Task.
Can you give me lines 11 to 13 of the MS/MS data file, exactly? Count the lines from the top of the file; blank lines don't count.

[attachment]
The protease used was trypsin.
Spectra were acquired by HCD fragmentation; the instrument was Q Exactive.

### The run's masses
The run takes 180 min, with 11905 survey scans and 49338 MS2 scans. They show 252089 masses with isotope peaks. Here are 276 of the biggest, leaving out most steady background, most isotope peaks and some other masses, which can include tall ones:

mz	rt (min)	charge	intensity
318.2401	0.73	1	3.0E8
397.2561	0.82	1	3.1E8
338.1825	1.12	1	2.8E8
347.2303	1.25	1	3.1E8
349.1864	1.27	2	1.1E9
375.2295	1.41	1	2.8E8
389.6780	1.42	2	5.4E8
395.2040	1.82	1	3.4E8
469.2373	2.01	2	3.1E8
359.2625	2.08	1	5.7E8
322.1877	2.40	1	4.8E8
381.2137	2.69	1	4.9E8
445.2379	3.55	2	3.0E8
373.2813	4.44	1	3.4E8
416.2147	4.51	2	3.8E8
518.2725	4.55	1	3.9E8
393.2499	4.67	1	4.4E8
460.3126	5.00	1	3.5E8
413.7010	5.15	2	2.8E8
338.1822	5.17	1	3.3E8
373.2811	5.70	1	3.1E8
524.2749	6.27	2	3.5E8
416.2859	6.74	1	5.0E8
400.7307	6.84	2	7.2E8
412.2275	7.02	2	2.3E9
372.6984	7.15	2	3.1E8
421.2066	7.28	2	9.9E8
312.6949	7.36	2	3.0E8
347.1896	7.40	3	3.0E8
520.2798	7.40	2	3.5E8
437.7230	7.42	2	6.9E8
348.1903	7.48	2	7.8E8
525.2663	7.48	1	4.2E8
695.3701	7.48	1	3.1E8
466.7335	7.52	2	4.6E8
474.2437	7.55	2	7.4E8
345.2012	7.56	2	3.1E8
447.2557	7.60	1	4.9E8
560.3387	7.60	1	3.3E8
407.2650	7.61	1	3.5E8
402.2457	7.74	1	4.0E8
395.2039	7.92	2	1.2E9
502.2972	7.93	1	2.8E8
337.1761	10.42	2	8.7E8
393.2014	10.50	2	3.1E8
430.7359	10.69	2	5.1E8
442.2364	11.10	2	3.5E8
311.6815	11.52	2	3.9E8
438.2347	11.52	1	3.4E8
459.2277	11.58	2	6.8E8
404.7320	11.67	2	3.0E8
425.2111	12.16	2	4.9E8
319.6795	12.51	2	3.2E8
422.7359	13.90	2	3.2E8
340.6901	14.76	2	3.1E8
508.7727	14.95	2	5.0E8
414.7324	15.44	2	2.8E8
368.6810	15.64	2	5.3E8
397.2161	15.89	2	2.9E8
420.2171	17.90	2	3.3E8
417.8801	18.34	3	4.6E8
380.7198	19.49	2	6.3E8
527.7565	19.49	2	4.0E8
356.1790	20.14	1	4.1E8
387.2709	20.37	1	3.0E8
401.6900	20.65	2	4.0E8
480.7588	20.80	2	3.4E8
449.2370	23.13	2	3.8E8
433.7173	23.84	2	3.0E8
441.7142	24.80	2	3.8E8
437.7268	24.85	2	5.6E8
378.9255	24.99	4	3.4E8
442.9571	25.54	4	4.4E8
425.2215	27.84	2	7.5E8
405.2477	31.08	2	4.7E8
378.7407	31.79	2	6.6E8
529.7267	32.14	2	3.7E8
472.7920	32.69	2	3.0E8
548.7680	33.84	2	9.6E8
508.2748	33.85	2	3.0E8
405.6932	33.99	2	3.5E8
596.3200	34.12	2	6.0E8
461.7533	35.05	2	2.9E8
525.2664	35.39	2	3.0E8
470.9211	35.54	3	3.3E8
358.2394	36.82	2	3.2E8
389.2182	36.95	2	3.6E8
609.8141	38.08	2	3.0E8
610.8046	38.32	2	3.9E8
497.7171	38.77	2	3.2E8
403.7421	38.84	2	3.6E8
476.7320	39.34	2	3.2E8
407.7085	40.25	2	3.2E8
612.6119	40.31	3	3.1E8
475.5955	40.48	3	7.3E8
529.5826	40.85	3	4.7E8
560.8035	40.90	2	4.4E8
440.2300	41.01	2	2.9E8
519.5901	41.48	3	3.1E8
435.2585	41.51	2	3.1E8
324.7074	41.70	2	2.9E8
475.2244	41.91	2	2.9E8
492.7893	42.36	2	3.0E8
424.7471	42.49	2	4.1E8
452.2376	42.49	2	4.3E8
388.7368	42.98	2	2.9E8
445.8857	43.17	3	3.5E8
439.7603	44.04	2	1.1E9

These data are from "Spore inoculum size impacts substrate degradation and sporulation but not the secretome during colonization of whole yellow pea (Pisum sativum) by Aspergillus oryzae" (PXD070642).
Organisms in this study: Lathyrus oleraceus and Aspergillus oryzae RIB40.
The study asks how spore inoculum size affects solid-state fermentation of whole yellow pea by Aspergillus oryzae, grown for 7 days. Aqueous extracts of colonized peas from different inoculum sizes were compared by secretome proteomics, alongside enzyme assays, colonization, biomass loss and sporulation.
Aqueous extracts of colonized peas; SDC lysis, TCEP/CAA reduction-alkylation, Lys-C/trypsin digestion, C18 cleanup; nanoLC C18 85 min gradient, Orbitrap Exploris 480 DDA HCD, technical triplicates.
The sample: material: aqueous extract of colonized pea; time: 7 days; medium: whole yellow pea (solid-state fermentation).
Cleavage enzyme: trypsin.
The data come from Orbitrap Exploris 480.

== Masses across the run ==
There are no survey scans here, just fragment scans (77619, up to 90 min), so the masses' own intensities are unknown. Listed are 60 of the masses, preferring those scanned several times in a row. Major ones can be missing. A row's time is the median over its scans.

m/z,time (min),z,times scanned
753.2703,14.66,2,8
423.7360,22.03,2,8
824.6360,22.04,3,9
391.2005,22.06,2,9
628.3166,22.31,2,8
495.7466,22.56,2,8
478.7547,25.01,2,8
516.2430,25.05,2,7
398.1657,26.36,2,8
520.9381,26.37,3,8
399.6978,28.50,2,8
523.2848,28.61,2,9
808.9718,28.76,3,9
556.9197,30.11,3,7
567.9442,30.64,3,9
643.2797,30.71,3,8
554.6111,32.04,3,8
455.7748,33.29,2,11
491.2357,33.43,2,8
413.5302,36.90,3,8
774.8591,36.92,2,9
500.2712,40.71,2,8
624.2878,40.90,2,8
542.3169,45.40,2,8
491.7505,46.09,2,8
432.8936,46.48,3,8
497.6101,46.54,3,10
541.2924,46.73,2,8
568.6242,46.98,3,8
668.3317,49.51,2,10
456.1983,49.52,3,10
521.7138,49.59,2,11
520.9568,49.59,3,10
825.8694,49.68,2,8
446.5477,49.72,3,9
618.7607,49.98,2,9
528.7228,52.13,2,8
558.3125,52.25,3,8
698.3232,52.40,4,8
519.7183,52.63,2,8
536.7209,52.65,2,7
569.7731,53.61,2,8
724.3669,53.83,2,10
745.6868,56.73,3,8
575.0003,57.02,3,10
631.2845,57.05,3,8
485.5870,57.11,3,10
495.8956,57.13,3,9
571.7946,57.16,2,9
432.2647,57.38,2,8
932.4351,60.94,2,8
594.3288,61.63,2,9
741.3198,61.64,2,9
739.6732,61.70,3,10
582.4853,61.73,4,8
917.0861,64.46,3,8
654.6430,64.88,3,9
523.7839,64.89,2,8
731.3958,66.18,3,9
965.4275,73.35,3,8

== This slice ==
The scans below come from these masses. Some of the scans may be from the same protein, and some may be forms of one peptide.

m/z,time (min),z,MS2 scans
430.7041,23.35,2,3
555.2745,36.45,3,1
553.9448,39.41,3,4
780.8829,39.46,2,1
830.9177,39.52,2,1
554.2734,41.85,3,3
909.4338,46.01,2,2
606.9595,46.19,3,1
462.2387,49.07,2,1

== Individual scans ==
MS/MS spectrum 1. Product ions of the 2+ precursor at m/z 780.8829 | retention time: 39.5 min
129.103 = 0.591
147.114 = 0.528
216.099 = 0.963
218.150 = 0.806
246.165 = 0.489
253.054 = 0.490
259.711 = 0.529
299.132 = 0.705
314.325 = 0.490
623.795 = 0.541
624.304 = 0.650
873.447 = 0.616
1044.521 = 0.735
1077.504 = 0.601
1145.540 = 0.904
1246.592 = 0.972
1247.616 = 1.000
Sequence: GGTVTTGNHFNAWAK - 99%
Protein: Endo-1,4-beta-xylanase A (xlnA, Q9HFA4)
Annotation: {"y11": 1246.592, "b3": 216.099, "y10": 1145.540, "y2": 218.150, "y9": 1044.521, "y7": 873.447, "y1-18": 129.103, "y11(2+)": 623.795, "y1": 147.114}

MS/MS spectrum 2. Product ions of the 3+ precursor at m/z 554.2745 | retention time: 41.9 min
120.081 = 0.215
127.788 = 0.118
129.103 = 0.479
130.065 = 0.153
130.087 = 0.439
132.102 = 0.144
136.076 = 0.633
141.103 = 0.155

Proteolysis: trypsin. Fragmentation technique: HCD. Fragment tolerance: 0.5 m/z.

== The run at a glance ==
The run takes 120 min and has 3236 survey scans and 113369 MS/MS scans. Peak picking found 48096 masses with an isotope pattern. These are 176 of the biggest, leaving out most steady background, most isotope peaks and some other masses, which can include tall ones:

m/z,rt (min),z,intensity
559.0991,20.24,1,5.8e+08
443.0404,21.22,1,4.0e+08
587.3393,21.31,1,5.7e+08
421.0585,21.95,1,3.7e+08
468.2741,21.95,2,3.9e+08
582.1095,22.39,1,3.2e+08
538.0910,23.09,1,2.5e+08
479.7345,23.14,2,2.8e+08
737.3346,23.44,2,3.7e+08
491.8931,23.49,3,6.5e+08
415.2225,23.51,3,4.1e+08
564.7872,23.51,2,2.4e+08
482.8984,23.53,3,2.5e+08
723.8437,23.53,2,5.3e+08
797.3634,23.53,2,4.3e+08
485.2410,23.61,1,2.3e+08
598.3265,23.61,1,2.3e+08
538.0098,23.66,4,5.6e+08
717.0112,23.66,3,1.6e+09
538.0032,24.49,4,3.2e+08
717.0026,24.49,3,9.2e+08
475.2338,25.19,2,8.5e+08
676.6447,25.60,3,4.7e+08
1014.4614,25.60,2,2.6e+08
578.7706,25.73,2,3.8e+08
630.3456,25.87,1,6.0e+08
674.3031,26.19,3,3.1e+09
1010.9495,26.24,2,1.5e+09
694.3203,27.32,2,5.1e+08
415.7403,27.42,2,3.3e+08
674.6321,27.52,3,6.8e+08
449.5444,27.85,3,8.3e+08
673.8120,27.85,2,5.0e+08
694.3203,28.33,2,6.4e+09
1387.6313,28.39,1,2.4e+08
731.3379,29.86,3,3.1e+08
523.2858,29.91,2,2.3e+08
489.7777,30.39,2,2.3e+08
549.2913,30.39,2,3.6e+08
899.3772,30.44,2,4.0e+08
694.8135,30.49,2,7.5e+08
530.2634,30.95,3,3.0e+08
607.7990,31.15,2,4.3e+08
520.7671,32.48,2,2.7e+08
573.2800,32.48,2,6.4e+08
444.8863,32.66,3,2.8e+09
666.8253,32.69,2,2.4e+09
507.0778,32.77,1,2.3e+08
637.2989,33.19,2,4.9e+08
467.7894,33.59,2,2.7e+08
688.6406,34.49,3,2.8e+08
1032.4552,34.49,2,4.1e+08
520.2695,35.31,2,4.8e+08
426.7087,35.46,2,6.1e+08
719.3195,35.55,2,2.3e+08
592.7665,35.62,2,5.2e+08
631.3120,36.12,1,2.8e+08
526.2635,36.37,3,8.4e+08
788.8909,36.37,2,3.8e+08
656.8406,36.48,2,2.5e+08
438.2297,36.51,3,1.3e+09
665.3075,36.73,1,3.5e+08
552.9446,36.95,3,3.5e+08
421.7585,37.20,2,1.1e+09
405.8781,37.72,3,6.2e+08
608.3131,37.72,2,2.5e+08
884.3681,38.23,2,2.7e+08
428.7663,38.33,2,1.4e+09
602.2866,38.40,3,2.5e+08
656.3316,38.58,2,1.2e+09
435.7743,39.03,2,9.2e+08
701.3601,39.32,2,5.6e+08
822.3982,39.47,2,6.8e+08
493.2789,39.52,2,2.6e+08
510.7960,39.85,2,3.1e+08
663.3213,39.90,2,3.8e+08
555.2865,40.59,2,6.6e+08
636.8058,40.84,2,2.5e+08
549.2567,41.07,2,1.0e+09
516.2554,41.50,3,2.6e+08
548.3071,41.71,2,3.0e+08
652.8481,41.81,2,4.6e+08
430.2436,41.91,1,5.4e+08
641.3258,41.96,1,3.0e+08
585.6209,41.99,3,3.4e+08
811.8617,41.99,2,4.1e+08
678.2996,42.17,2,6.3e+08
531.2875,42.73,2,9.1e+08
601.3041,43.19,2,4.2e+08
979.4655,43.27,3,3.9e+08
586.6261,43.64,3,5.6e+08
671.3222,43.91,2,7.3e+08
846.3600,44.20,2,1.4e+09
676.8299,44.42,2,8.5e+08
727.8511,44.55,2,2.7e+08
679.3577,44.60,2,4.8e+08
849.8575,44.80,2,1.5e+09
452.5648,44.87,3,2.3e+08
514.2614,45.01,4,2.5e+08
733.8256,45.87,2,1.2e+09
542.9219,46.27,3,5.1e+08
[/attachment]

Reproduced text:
375.2295	1.41	1	2.8E8
389.6780	1.42	2	5.4E8
395.2040	1.82	1	3.4E8